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Sadness and hope

Today we are to visit the hospital which was originally a clinic of 20 beds, set up by Save the Children years ago. It now has increased to a 500 bed hospital, called Ad-din.

First impression is one of hustle and bustle just as in any UK hospital. The difference here is that we all take our shoes off before we enter the hospital. The cleaners are constantly sweeping and cleaning the floor. It is here we meet with Dr. Razzi  who will escort us around the baby nutrition clinic and labour ward.

As we walk down the corridors my first impression is one of sparseness- all very simple and basic. Once in the ward we meet some of the mothers with their poorly, undernourished babies. A little girl who at first glance looks about 12 months is, in fact, 2 and a half. Her mother only looks a child herself and tells us that she has another baby of 10 months. The older girl is badly undernourished and we are later told that she  also has cerebral palsy.

As she lies in her mother’s arms she is limp and lifeless, her legs and arms are thin and she makes no attempt to kick or try to stand, her eyes are huge and staring- there seems to be no life in them.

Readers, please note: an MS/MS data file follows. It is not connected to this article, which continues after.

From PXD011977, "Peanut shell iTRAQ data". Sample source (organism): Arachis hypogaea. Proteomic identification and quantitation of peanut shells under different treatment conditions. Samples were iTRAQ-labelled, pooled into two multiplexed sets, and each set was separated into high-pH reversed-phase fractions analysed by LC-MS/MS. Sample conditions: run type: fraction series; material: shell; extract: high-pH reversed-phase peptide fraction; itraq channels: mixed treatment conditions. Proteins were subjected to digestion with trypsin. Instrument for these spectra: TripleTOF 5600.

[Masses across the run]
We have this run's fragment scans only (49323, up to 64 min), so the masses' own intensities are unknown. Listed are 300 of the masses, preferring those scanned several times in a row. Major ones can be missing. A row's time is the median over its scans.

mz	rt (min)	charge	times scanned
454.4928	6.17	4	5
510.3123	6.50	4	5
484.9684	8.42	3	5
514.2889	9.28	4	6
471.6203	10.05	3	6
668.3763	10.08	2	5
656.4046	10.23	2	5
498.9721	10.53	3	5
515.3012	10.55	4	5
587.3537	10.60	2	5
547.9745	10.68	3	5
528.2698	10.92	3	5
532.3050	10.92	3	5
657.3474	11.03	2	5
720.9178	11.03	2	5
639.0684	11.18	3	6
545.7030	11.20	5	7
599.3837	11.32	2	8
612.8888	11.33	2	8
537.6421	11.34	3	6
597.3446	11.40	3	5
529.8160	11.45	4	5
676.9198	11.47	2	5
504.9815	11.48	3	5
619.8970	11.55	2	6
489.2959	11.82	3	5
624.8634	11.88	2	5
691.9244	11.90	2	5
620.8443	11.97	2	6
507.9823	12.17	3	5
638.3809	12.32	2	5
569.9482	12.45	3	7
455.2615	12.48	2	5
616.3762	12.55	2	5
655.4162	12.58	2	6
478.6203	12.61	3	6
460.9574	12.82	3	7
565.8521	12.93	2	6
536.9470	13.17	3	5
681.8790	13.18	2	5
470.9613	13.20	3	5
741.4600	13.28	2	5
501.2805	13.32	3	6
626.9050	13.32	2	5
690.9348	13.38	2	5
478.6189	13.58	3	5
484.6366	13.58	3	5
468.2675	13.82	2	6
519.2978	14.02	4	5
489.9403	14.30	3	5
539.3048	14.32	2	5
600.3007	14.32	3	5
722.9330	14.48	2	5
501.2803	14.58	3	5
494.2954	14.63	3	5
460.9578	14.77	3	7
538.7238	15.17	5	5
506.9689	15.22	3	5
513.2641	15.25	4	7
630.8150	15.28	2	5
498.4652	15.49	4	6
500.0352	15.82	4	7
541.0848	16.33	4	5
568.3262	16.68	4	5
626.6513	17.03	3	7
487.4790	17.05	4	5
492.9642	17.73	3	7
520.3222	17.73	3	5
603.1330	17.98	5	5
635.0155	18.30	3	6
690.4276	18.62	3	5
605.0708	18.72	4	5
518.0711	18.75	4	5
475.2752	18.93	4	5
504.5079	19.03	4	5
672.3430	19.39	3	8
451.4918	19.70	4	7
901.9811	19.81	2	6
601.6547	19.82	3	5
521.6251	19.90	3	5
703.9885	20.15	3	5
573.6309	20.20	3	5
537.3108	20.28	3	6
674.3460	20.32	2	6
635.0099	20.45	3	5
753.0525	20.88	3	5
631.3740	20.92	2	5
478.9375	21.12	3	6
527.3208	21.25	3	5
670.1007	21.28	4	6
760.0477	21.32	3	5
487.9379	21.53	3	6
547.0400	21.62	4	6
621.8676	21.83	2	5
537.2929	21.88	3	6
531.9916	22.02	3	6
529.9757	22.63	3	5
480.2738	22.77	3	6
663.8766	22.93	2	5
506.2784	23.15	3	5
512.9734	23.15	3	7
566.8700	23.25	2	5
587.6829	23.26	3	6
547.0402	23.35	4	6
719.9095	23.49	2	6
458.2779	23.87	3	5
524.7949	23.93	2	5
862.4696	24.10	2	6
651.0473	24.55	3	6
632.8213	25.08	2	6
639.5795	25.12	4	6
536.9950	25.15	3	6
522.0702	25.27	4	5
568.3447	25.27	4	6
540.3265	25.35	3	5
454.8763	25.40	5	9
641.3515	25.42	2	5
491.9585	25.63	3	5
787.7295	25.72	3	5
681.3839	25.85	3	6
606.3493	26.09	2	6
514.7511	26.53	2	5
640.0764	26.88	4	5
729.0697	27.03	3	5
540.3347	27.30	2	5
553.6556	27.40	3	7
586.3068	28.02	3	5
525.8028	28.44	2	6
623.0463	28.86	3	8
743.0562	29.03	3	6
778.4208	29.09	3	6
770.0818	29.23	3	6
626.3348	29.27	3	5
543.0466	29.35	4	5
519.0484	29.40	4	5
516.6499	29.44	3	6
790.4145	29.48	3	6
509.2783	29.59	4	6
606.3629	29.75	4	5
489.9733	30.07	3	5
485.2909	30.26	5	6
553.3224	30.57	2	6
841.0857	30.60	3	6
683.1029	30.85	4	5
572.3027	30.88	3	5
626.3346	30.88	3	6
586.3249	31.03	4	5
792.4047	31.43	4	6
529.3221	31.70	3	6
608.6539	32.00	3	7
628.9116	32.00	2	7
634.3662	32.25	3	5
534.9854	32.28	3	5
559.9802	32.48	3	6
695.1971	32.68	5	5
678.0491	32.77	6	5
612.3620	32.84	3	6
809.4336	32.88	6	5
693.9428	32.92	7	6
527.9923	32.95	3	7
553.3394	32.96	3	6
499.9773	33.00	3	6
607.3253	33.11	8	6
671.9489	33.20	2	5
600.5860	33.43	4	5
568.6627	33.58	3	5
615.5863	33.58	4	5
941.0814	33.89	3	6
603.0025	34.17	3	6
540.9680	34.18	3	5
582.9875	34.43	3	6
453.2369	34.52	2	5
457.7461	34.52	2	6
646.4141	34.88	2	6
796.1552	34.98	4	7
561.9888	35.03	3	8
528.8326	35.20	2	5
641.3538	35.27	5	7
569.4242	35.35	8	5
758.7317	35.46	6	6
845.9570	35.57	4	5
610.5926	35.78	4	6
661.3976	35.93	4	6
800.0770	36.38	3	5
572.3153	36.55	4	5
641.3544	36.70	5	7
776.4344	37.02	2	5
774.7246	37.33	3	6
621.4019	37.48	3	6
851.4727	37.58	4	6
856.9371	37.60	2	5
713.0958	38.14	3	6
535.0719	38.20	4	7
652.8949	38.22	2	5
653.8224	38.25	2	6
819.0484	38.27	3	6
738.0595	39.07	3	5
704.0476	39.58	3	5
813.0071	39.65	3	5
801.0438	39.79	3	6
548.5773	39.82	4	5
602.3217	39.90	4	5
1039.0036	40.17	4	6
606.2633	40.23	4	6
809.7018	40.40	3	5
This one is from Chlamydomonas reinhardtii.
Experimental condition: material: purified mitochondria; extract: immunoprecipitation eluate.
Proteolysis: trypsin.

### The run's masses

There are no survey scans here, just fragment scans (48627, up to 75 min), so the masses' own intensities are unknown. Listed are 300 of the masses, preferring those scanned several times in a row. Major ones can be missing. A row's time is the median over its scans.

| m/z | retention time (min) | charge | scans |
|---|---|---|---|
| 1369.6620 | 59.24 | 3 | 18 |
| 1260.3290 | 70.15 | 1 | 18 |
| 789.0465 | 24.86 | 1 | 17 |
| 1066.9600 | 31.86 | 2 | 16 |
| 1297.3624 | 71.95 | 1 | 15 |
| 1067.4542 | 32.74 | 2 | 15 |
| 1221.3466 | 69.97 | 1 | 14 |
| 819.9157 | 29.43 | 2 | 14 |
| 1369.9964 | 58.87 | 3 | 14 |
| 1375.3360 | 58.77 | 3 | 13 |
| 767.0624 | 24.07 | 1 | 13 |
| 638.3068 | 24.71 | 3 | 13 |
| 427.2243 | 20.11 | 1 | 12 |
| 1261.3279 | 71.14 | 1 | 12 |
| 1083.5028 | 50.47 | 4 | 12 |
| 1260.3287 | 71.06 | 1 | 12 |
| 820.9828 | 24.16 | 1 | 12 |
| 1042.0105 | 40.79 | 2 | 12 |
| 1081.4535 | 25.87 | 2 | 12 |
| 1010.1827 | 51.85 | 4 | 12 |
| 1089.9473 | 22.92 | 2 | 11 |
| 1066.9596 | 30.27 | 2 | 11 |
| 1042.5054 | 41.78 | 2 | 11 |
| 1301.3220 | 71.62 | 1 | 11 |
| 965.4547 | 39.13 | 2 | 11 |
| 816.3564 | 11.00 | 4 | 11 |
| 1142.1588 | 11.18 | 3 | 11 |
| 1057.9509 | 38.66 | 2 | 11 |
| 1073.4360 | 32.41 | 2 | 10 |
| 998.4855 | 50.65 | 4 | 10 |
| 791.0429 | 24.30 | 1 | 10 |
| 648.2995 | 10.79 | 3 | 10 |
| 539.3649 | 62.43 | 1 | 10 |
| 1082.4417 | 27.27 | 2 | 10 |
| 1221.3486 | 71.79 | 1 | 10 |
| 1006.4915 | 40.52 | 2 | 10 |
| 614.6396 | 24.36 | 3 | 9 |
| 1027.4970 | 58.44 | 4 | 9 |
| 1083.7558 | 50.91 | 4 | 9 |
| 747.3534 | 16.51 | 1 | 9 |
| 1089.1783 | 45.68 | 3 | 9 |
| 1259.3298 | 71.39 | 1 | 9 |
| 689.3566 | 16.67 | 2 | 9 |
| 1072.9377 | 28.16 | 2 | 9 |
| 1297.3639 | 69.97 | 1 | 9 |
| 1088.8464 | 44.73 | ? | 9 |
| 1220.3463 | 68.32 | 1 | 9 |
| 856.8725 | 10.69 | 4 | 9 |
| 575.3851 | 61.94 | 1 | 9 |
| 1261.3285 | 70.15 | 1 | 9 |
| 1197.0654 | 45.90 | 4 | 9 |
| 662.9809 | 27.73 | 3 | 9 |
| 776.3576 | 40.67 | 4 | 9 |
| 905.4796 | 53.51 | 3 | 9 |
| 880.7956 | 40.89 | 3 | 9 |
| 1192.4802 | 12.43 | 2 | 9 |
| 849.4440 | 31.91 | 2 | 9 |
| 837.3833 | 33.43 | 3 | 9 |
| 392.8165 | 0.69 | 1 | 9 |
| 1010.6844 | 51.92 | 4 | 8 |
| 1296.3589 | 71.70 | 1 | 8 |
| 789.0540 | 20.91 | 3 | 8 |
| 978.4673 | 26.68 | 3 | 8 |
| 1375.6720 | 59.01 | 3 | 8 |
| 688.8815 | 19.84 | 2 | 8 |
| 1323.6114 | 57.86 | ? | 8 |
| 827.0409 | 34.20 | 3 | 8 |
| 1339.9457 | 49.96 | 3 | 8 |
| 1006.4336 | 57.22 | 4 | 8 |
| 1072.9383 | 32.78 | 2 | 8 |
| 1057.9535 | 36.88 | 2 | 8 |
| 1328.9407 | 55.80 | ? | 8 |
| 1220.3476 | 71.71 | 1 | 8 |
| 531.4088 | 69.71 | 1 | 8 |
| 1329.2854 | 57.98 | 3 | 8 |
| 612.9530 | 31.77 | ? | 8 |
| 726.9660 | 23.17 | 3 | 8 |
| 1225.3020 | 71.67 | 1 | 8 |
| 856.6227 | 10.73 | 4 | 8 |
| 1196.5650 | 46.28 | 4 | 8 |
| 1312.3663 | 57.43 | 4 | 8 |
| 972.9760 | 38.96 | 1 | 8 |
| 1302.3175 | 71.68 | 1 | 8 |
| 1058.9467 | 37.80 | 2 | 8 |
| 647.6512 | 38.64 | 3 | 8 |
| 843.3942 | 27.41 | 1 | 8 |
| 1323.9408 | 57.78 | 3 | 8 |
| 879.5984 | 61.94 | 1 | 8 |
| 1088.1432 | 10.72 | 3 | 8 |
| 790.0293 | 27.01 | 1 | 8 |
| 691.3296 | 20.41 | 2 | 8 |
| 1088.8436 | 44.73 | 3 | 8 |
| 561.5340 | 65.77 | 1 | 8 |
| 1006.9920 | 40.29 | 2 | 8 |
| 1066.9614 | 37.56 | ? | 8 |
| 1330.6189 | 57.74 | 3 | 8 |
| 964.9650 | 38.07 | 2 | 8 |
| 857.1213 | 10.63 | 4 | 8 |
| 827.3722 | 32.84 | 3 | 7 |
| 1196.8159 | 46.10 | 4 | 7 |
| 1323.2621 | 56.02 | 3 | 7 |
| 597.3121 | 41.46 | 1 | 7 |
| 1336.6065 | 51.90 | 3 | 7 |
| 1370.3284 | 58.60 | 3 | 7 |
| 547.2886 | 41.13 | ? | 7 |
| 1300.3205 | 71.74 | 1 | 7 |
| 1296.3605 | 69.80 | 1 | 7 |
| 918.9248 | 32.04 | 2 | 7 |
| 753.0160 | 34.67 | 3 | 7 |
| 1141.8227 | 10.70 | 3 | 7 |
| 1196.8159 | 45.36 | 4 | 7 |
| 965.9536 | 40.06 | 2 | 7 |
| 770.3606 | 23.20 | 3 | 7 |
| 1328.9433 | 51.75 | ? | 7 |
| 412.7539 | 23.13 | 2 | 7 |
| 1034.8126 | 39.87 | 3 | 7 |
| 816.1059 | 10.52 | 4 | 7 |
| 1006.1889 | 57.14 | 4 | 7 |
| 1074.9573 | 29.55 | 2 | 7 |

As we go from one mother to the next, the feeling is of immense grief and I choke back the tears of sadness and frustration that we have so much and these people have so little.

One bright light on this trip around the hospital is the new education program; a kitchen where mums are taught how to prepare simple, nutritious dishes for their babies. Hopefully this small step will give them a healthier future. Our next visit is the labour ward. We must leave our cameraman behind, as no men are allowed on the ward.

This ward is a long, narrow room with many beds. There is just enough room between the beds for the mothers to walk. Here are some of the success stories with mothers attending clinics and taking care of themselves. The result is that babies are of average weight and are healthy. What strikes you here is a lack of joy, there seems little excitement over the special babies they have. The ward is suffocating, so warm and dark, and as we chat a mother is crying out in the throws of childbirth. The delivery room is just a partition across the ward, very little privacy here.

As we leave the wards, I feel sadness and hope – people are trying to make things better for these mums and babies but they need so much. We meet up with Dr. Razzi who escorts us out. We are introduced to the hospital’s chief administrator and another public official. Everyone leaves very subdued and lost in their own thoughts- we are all sad at the things we’ve seen.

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